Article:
HFEA grants permission to genetically edit human embryos
Progress Educational Trust07 February 2016
The Human Fertilisation and Embryology Authority has granted the first licence to a UK researcher to edit the genomes of human embryos.
Dr Kathy Niakan of the Crick Institute in London has been given permission to study the embryos for 14 days, after which time they must be discarded.
Niakan will have to wait for formal approval from an ethics committee before using the CRISPR/Cas 9 genome-editing technique on human embryos, but the work could begin in a few months, making her team the first outside of China to edit human embryos (see BioNews 799).
Sir Paul Nurse, Director of the Crick Institute, said: 'I am delighted that the HFEA has approved Dr Niakan's application. [Her] proposed research is important for understanding how a healthy human embryo develops and will enhance our understanding of IVF success rates, by looking at the very earliest stage of human development – one to seven days.'
Dr Niakan's team plan to 'turn off' up to four genes in a human embryo while it is still at the single-cell stage, to find out whether they are crucial for early human development. They would then monitor how the embryos grow until they are one-week old. All of the embryos used for the study are spare frozen IVF embryos, donated by couples undergoing treatment (see BioNews 835).
'We would really like to understand the genes that are needed for an embryo to develop into a healthy baby,' Niakan said in a press briefing in January. 'Miscarriage and infertility are extremely common but they are not very well understood.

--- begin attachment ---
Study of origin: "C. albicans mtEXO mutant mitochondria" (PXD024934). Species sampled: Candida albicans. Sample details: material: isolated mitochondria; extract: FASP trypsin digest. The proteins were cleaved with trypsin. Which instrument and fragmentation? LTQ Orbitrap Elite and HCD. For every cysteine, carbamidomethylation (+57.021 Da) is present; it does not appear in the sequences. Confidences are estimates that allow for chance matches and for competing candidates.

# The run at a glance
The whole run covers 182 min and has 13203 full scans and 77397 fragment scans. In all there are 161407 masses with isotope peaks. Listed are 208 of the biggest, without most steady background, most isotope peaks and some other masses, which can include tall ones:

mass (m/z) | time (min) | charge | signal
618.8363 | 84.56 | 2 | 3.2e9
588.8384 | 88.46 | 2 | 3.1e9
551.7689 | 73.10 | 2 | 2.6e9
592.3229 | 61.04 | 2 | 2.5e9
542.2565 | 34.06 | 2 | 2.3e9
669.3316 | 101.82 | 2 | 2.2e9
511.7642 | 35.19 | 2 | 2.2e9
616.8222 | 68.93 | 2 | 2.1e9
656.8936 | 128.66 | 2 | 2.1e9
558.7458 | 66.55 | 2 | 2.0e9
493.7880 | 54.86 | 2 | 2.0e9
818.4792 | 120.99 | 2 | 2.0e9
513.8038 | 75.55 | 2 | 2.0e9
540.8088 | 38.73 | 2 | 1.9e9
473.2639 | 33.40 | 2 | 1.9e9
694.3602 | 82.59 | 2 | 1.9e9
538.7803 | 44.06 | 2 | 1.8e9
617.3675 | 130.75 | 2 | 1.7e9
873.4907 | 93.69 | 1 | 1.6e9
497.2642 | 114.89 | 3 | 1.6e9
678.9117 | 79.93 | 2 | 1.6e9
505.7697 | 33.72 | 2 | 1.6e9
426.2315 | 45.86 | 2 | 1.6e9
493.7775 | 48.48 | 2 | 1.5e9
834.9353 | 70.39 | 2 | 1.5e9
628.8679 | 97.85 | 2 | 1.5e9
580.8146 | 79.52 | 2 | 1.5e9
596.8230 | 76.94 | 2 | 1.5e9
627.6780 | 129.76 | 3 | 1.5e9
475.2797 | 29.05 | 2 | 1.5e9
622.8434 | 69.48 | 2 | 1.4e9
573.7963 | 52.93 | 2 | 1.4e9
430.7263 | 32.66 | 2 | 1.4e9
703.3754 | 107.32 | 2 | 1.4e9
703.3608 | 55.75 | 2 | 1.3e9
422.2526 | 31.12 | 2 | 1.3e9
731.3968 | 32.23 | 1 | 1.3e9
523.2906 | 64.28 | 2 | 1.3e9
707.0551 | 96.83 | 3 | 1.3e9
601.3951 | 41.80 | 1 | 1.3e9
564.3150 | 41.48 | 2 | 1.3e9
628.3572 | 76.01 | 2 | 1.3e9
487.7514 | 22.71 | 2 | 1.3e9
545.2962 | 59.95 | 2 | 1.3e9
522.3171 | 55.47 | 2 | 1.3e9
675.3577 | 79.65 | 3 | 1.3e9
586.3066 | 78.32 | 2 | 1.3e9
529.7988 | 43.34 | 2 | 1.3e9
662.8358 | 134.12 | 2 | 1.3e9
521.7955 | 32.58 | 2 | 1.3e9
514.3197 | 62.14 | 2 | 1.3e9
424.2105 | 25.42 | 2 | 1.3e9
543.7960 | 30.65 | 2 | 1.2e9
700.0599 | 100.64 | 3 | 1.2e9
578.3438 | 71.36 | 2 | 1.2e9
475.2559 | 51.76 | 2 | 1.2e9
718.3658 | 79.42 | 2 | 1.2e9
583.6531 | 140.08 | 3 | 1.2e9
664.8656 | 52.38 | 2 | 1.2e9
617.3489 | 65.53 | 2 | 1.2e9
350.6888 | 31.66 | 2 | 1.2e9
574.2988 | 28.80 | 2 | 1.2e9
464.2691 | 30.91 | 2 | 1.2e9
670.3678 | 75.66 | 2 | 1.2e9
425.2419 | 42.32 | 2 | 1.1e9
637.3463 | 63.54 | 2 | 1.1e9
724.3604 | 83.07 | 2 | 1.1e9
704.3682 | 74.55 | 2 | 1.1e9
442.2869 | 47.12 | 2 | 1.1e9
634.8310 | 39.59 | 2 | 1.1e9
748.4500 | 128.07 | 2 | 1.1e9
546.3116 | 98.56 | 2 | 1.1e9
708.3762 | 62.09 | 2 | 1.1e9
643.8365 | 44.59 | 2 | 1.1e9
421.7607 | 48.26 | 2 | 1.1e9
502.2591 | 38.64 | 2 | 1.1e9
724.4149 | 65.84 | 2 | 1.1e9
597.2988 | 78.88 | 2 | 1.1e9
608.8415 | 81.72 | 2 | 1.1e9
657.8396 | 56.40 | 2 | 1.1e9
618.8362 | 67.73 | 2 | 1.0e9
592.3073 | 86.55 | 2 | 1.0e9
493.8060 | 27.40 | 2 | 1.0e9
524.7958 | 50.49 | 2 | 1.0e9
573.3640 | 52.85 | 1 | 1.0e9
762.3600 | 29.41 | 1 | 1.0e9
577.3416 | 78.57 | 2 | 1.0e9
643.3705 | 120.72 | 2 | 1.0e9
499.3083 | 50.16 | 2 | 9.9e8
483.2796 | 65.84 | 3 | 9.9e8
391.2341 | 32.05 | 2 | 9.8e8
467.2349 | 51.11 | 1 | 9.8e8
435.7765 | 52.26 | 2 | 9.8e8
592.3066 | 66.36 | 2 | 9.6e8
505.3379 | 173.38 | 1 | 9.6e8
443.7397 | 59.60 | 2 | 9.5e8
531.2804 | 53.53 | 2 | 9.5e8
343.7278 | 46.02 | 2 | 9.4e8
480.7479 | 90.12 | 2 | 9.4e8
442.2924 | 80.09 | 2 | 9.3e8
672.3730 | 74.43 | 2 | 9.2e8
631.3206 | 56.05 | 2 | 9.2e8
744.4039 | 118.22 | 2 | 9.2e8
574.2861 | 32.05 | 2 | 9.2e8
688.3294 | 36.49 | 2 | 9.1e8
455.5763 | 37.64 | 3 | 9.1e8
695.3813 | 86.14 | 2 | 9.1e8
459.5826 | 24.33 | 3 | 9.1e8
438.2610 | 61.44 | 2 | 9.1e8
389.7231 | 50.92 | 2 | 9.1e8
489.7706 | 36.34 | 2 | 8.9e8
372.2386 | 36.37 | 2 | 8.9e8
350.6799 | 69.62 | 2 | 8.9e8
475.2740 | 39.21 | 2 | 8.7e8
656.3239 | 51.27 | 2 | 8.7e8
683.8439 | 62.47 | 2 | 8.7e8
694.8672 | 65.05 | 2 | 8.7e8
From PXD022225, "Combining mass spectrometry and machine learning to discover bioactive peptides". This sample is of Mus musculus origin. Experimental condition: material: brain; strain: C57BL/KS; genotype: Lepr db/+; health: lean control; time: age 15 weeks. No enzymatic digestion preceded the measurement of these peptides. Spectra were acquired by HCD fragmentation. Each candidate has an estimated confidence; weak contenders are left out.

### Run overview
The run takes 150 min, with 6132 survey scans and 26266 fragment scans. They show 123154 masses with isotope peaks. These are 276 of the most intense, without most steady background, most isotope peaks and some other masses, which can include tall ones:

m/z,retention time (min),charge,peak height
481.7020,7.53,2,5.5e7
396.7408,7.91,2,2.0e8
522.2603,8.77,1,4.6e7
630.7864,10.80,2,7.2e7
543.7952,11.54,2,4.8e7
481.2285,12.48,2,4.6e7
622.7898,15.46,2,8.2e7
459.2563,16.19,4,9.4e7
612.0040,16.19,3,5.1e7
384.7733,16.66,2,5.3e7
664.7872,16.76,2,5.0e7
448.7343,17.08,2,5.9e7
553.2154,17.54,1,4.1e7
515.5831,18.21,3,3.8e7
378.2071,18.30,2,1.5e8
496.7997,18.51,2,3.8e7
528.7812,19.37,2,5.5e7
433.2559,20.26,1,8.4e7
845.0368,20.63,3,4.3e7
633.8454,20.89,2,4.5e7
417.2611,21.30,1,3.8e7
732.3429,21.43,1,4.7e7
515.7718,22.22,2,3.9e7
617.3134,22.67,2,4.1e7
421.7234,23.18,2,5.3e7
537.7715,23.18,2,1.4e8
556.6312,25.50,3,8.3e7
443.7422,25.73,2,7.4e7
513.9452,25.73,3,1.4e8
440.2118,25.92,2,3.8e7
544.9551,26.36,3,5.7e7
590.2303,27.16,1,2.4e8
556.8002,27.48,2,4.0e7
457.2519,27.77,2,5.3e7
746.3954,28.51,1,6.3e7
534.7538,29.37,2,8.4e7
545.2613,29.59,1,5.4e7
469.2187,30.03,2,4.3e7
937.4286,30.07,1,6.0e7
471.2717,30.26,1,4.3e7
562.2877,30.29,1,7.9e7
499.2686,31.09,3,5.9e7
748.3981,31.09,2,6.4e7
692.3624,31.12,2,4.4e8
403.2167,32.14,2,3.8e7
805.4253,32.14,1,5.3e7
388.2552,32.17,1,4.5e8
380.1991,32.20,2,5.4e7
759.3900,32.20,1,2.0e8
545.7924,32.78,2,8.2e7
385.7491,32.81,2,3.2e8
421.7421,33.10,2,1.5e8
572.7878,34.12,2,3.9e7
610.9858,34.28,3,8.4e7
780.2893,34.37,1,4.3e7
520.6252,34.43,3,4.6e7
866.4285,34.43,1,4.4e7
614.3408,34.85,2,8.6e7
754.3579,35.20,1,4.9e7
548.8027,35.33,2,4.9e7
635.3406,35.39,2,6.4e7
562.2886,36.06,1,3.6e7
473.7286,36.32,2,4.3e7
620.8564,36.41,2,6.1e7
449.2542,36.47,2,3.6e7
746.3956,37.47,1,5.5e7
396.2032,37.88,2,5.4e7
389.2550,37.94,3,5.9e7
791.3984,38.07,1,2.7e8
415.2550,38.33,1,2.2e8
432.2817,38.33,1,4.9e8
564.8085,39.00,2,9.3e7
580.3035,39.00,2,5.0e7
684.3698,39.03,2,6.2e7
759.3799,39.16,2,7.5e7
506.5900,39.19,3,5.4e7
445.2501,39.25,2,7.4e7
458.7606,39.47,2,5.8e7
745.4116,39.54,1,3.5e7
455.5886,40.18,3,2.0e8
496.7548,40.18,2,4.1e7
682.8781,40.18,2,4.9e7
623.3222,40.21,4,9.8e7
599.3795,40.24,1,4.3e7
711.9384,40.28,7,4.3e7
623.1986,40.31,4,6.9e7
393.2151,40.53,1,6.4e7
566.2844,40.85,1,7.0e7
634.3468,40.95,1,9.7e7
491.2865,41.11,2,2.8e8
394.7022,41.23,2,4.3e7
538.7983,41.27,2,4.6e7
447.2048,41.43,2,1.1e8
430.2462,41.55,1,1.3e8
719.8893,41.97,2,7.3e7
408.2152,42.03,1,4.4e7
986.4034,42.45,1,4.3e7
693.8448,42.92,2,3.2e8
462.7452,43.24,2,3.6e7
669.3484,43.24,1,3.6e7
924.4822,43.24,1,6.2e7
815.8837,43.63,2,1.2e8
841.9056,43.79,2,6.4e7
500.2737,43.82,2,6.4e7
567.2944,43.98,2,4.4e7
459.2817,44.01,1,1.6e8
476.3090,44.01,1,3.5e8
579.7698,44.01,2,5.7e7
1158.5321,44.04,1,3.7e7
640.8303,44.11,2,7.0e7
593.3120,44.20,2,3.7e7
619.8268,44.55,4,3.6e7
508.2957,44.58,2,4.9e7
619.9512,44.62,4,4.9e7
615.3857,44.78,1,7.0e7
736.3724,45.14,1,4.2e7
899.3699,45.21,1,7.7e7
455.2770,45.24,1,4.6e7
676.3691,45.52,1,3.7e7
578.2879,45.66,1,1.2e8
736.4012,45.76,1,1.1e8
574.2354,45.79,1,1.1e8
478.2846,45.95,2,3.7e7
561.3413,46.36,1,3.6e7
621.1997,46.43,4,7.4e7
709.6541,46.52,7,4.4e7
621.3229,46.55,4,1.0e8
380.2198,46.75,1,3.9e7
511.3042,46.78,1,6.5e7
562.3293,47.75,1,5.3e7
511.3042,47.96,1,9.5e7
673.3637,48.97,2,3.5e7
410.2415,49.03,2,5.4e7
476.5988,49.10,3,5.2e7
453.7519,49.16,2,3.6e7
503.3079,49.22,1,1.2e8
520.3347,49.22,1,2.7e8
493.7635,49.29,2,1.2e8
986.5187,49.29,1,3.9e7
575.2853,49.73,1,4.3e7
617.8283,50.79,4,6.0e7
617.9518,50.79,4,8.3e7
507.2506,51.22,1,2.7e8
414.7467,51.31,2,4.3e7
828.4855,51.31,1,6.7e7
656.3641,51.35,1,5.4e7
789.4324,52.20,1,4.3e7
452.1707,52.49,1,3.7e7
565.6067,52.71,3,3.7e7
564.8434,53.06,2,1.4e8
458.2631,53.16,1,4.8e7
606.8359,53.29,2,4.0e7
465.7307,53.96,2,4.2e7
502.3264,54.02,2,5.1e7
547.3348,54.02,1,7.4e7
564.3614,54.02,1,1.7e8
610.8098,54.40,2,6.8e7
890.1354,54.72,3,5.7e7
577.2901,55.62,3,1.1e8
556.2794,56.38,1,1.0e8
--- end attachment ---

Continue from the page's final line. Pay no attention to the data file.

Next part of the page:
'Most human embryos fail to reach the blastocyst stage ... so this window is absolutely critical. If we were to understand the genes, it could really help us improve infertility treatment and provide crucial insights into the causes of miscarriage.'
The news has been applauded by many in the UK scientific community. Professor Darren Griffin of the University of Kent said: 'The ruling by the HFEA is a triumph for common sense. While it is certain that the prospect of gene editing in human embryos raised a series of ethical issues and challenges, the problem has been dealt with in a balanced manner. It is clear that the potential benefits of the work proposed far outweigh the foreseen risks. It is a clear example how the UK leads the world, not only in the science behind research into early human development, but also the social science used to regulate and monitor it.'
Sarah Norcross, Director of the Progress Educational Trust, which publishes BioNews, echoed these sentiments: 'This decision by the HFEA is a victory for level-headed regulation over moral panic. The decision allows basic scientific research into early embryo development and miscarriage to continue, using embryos donated for research by couples who have had fertility treatment in a well-regulated environment.'
But others remain concerned about the direction that this research may take us. Anne Scanlan of the charity LIFE told The Telegraph: 'The HFEA now has the reputation of being the first regulator in the world to approve this uncertain and dangerous technology. It has ignored the warnings of over a hundred scientists worldwide and given permission for a procedure which could have damaging far-reaching implications for human beings.'
In December, an international summit of scientists in Washington, DC, agreed that genome editing of human embryos for research purposes 'should proceed' with caution.
Reproduced with permission from BioNews, an email and online sources of news, information and comment on assisted reproduction and genetics.